On my daughter’s bedroom walls are a thousand photographs of her and her friends. Plus a giant revision timetable for her AS-levels. Last year, the timetable was for GCSEs. Next year, it will be for A-levels. And so on. Meanwhile, looming on her horizon is the dreaded personal statement, the careful composition of which must be a perfect summary of, well, human perfection, and which is vital to get to a good university, in order to get a good job and so get on the housing ladder. (Cue hollow laugh.) Frankly, I’m not surprised that teenage anxiety, eating disorders, depression and other stress-related conditions are, according to my kids, an all too common part of their social world.

I suggest that the revelling and riotous behaviour so typical of my generation might well have provided a useful outlet against these pressures and demands. Expectation is always inherent in coming of age, but perhaps it is more pernicious now than ever. What today’s anxious, stressed out teenagers need is a bit more carousing, not less of it. Those boozy underage nights in the pub, the understanding that social ease is as vital as academic brilliance, the illicit fun of smoking from your bedroom window while pathetically hoping to mask the smell with a joss stick, the joy of successfully smuggling in a boyfriend while your father is downstairs – these episodes, and many more, were all delicious and important parts of my development as a person. We must not be so terrified of the perils concomitant with the extremes that we never allow our teenagers to let their hair down. Risk and danger are vital tools to understand. Getting legless in between tweets and exams has its benefits.

Ségolène isn’t the first woman to have a cleavage problem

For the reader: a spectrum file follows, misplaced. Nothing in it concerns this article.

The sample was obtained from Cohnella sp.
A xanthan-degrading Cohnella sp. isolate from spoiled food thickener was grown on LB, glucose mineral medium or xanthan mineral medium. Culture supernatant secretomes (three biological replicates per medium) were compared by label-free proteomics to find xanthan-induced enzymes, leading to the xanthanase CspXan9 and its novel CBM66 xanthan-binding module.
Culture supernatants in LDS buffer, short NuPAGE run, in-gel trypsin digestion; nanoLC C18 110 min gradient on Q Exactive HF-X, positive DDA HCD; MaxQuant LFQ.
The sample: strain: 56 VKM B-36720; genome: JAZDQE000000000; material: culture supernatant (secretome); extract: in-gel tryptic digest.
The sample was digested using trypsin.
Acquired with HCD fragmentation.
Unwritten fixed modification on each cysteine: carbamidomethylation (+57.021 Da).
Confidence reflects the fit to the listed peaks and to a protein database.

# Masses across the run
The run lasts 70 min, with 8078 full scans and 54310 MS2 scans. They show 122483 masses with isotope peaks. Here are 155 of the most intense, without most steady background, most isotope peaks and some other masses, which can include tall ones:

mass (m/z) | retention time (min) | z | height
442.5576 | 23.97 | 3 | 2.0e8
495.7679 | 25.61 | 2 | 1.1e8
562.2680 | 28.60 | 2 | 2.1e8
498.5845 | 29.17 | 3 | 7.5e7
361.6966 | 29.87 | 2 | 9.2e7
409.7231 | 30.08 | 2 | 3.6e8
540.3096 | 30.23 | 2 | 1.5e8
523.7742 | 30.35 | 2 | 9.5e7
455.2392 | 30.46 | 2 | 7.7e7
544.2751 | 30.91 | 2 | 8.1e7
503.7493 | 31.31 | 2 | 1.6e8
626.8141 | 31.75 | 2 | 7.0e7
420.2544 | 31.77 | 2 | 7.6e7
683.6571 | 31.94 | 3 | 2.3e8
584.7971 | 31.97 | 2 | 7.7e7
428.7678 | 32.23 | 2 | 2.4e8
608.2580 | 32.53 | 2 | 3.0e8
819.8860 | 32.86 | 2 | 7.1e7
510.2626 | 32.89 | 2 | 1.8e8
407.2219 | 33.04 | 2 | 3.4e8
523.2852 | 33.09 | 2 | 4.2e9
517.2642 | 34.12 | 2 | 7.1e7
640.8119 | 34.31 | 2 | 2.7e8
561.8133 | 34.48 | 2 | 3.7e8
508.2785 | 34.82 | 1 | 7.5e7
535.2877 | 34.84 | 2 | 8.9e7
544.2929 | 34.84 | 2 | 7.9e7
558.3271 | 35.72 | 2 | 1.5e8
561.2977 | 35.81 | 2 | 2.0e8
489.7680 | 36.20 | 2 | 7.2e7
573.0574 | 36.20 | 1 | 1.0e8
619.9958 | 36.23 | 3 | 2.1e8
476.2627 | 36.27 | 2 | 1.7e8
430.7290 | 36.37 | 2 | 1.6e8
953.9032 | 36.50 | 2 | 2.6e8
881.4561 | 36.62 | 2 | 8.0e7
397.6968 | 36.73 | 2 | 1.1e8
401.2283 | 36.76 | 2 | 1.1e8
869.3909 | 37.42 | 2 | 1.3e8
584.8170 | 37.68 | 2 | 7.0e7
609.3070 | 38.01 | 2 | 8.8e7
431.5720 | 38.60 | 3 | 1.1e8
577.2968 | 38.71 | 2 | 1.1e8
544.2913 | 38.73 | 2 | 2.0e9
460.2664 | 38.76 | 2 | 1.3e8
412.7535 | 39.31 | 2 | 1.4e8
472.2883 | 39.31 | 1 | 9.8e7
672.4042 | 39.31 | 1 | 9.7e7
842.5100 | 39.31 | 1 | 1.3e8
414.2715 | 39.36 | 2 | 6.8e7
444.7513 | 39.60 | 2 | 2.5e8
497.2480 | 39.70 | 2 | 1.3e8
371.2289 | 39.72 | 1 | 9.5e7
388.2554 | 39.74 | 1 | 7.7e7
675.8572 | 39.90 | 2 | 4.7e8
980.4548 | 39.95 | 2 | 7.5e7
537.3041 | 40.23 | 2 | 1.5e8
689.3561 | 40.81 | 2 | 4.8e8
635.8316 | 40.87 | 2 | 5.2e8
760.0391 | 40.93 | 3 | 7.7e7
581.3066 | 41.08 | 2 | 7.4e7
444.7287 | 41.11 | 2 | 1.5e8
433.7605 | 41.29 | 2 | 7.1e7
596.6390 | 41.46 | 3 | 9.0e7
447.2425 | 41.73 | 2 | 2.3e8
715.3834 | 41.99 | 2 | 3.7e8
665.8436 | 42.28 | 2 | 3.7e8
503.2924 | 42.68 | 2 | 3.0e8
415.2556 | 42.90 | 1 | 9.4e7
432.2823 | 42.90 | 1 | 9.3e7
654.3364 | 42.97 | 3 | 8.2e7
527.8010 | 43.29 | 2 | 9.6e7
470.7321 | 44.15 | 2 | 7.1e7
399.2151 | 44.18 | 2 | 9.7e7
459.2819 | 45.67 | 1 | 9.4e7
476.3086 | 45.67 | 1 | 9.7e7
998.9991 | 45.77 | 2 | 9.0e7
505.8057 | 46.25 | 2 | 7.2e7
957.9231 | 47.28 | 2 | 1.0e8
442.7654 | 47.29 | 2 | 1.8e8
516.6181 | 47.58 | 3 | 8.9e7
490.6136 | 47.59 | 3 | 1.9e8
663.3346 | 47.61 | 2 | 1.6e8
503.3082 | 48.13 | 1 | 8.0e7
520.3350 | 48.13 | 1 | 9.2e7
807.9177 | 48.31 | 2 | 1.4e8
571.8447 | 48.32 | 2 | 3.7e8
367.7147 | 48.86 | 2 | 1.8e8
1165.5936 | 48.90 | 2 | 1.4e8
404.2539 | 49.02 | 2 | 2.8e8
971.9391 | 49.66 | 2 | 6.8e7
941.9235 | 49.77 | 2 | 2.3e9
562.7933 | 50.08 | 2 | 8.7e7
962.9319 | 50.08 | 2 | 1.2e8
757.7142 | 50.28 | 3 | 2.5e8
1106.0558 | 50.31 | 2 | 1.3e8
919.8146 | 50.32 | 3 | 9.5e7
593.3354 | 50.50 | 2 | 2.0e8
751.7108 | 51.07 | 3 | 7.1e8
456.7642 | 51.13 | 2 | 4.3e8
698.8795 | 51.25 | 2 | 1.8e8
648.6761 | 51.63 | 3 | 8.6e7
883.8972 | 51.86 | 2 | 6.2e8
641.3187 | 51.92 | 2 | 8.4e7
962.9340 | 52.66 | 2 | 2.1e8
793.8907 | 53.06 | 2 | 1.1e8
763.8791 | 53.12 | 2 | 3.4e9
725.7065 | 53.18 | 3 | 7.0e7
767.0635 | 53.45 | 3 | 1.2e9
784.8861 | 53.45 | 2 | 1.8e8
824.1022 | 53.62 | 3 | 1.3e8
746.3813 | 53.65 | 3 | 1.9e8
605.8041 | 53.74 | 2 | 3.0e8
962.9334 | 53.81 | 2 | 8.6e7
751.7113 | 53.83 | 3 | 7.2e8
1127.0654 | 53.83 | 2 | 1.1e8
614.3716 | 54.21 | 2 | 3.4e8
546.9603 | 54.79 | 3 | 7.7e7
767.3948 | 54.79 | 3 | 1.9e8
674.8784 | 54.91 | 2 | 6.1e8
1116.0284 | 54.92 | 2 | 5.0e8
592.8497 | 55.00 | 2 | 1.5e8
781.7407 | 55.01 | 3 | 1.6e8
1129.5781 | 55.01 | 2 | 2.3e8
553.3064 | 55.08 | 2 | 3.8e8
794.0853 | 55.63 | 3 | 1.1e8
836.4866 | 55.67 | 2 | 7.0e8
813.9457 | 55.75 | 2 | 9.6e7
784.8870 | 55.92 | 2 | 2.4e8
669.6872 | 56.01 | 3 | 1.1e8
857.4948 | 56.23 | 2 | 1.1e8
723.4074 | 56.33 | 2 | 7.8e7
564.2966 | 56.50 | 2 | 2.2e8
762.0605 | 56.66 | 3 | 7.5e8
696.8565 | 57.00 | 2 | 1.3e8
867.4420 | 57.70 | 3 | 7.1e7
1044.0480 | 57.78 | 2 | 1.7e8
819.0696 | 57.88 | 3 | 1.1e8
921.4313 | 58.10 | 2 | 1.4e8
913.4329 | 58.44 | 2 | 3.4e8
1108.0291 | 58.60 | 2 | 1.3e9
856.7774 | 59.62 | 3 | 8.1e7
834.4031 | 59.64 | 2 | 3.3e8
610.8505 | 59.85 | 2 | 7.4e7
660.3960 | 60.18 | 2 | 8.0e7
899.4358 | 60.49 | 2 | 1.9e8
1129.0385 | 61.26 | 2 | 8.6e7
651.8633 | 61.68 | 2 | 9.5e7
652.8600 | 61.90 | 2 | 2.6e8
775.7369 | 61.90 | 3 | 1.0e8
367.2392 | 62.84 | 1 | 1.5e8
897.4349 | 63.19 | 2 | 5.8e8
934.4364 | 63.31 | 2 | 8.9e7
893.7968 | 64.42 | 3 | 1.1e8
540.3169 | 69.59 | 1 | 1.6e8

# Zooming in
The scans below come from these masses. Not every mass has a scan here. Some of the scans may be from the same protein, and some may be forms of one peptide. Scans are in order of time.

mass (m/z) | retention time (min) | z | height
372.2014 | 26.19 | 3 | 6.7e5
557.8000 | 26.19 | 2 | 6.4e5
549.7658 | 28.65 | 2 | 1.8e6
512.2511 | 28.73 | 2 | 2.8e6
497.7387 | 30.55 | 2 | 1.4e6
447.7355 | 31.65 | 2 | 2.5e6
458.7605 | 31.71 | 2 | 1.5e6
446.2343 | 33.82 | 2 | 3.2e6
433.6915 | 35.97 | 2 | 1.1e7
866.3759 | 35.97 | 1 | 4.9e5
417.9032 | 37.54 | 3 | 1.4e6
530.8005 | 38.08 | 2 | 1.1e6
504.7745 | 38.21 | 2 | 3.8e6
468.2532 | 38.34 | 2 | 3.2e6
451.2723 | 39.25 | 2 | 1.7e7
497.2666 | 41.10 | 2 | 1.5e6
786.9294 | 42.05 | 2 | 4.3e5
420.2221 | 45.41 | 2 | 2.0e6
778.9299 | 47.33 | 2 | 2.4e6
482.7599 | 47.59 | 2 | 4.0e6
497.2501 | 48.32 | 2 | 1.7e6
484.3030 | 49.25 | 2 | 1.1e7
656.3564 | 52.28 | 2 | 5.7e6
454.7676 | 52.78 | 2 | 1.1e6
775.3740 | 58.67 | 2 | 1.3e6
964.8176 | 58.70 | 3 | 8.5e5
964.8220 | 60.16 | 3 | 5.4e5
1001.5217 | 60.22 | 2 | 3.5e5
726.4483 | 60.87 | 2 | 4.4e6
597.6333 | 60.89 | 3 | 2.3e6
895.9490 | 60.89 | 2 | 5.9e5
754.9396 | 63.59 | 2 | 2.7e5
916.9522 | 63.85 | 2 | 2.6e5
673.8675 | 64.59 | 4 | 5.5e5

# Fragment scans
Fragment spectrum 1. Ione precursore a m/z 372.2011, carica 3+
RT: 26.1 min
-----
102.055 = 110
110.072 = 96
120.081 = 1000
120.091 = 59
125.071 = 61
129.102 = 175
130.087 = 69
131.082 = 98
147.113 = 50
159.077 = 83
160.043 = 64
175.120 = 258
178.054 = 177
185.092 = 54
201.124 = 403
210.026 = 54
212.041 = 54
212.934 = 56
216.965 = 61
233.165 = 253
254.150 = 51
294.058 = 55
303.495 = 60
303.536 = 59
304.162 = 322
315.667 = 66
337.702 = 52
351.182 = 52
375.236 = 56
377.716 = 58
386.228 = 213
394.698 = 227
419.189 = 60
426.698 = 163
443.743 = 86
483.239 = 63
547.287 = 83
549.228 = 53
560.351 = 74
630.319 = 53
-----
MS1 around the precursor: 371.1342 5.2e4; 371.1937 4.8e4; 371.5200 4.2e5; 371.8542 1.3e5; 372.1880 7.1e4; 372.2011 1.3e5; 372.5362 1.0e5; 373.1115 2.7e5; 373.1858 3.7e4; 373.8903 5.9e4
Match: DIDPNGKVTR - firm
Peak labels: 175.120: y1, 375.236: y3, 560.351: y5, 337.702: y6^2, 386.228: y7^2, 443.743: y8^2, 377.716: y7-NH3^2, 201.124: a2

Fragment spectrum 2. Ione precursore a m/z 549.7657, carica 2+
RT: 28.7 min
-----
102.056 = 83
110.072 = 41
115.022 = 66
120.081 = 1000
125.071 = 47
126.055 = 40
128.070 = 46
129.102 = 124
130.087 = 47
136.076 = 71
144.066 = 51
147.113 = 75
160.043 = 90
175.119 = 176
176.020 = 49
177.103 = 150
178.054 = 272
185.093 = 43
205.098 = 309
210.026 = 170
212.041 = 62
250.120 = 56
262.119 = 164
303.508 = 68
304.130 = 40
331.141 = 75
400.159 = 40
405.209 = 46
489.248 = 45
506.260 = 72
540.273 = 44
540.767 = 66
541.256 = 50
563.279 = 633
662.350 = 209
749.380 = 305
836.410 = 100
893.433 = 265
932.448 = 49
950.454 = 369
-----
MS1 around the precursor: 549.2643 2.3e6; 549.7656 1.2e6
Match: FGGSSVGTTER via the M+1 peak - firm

Zut alors! Just as the sun comes out, what has ’appened avec the wearing of low-cut tops by French women in Paree? Banned! At least, they are rumoured to be if you happen to work for Ségolène Royal, the ex-partner of and now re-elevated minister for President Hollande.

According to the news magazine Le Point, La Royal has been acting a bit like her surname since her recent reinstatement as Minister of Ecology. Well, who can blame her, frankly? After the humiliation of not only having her adulterous husband effectively swiping the presidency from under her nose, but also having the world know that he visits love nests on the back of mopeds and owns only one pair of shoes, one can forgive her for grandstanding. It’s not just the showing-off of décolletage which the new minister reportedly dislikes among her colleagues, either. Apparently staff have to stand up when Madame Royal is present, and cannot smoke.

She’s regally denied the low-cut-top accusation with a sarky tweet, but it has to be admitted that some women simply cannot tolerate other women flashing their cleavage.

I had a gorgeous nanny once who resigned thanks to a better offer. More money, fewer children, a swimming pool and the use of a Beamer were on the table from a woman in Wimbledon (where else?). It was too good to be true. “She’ll be horrible to you. Don’t go,” I said. A fortnight later, the nanny rang me up. “Can I come back?” she asked.

Her new employer had banned her from wearing her favoured outfit, namely a low-cut top. Which for a babe from Tottenham was of course an intolerable command. Sadly I had already replaced her. With a bloke.

Twitter: @Rosiemillard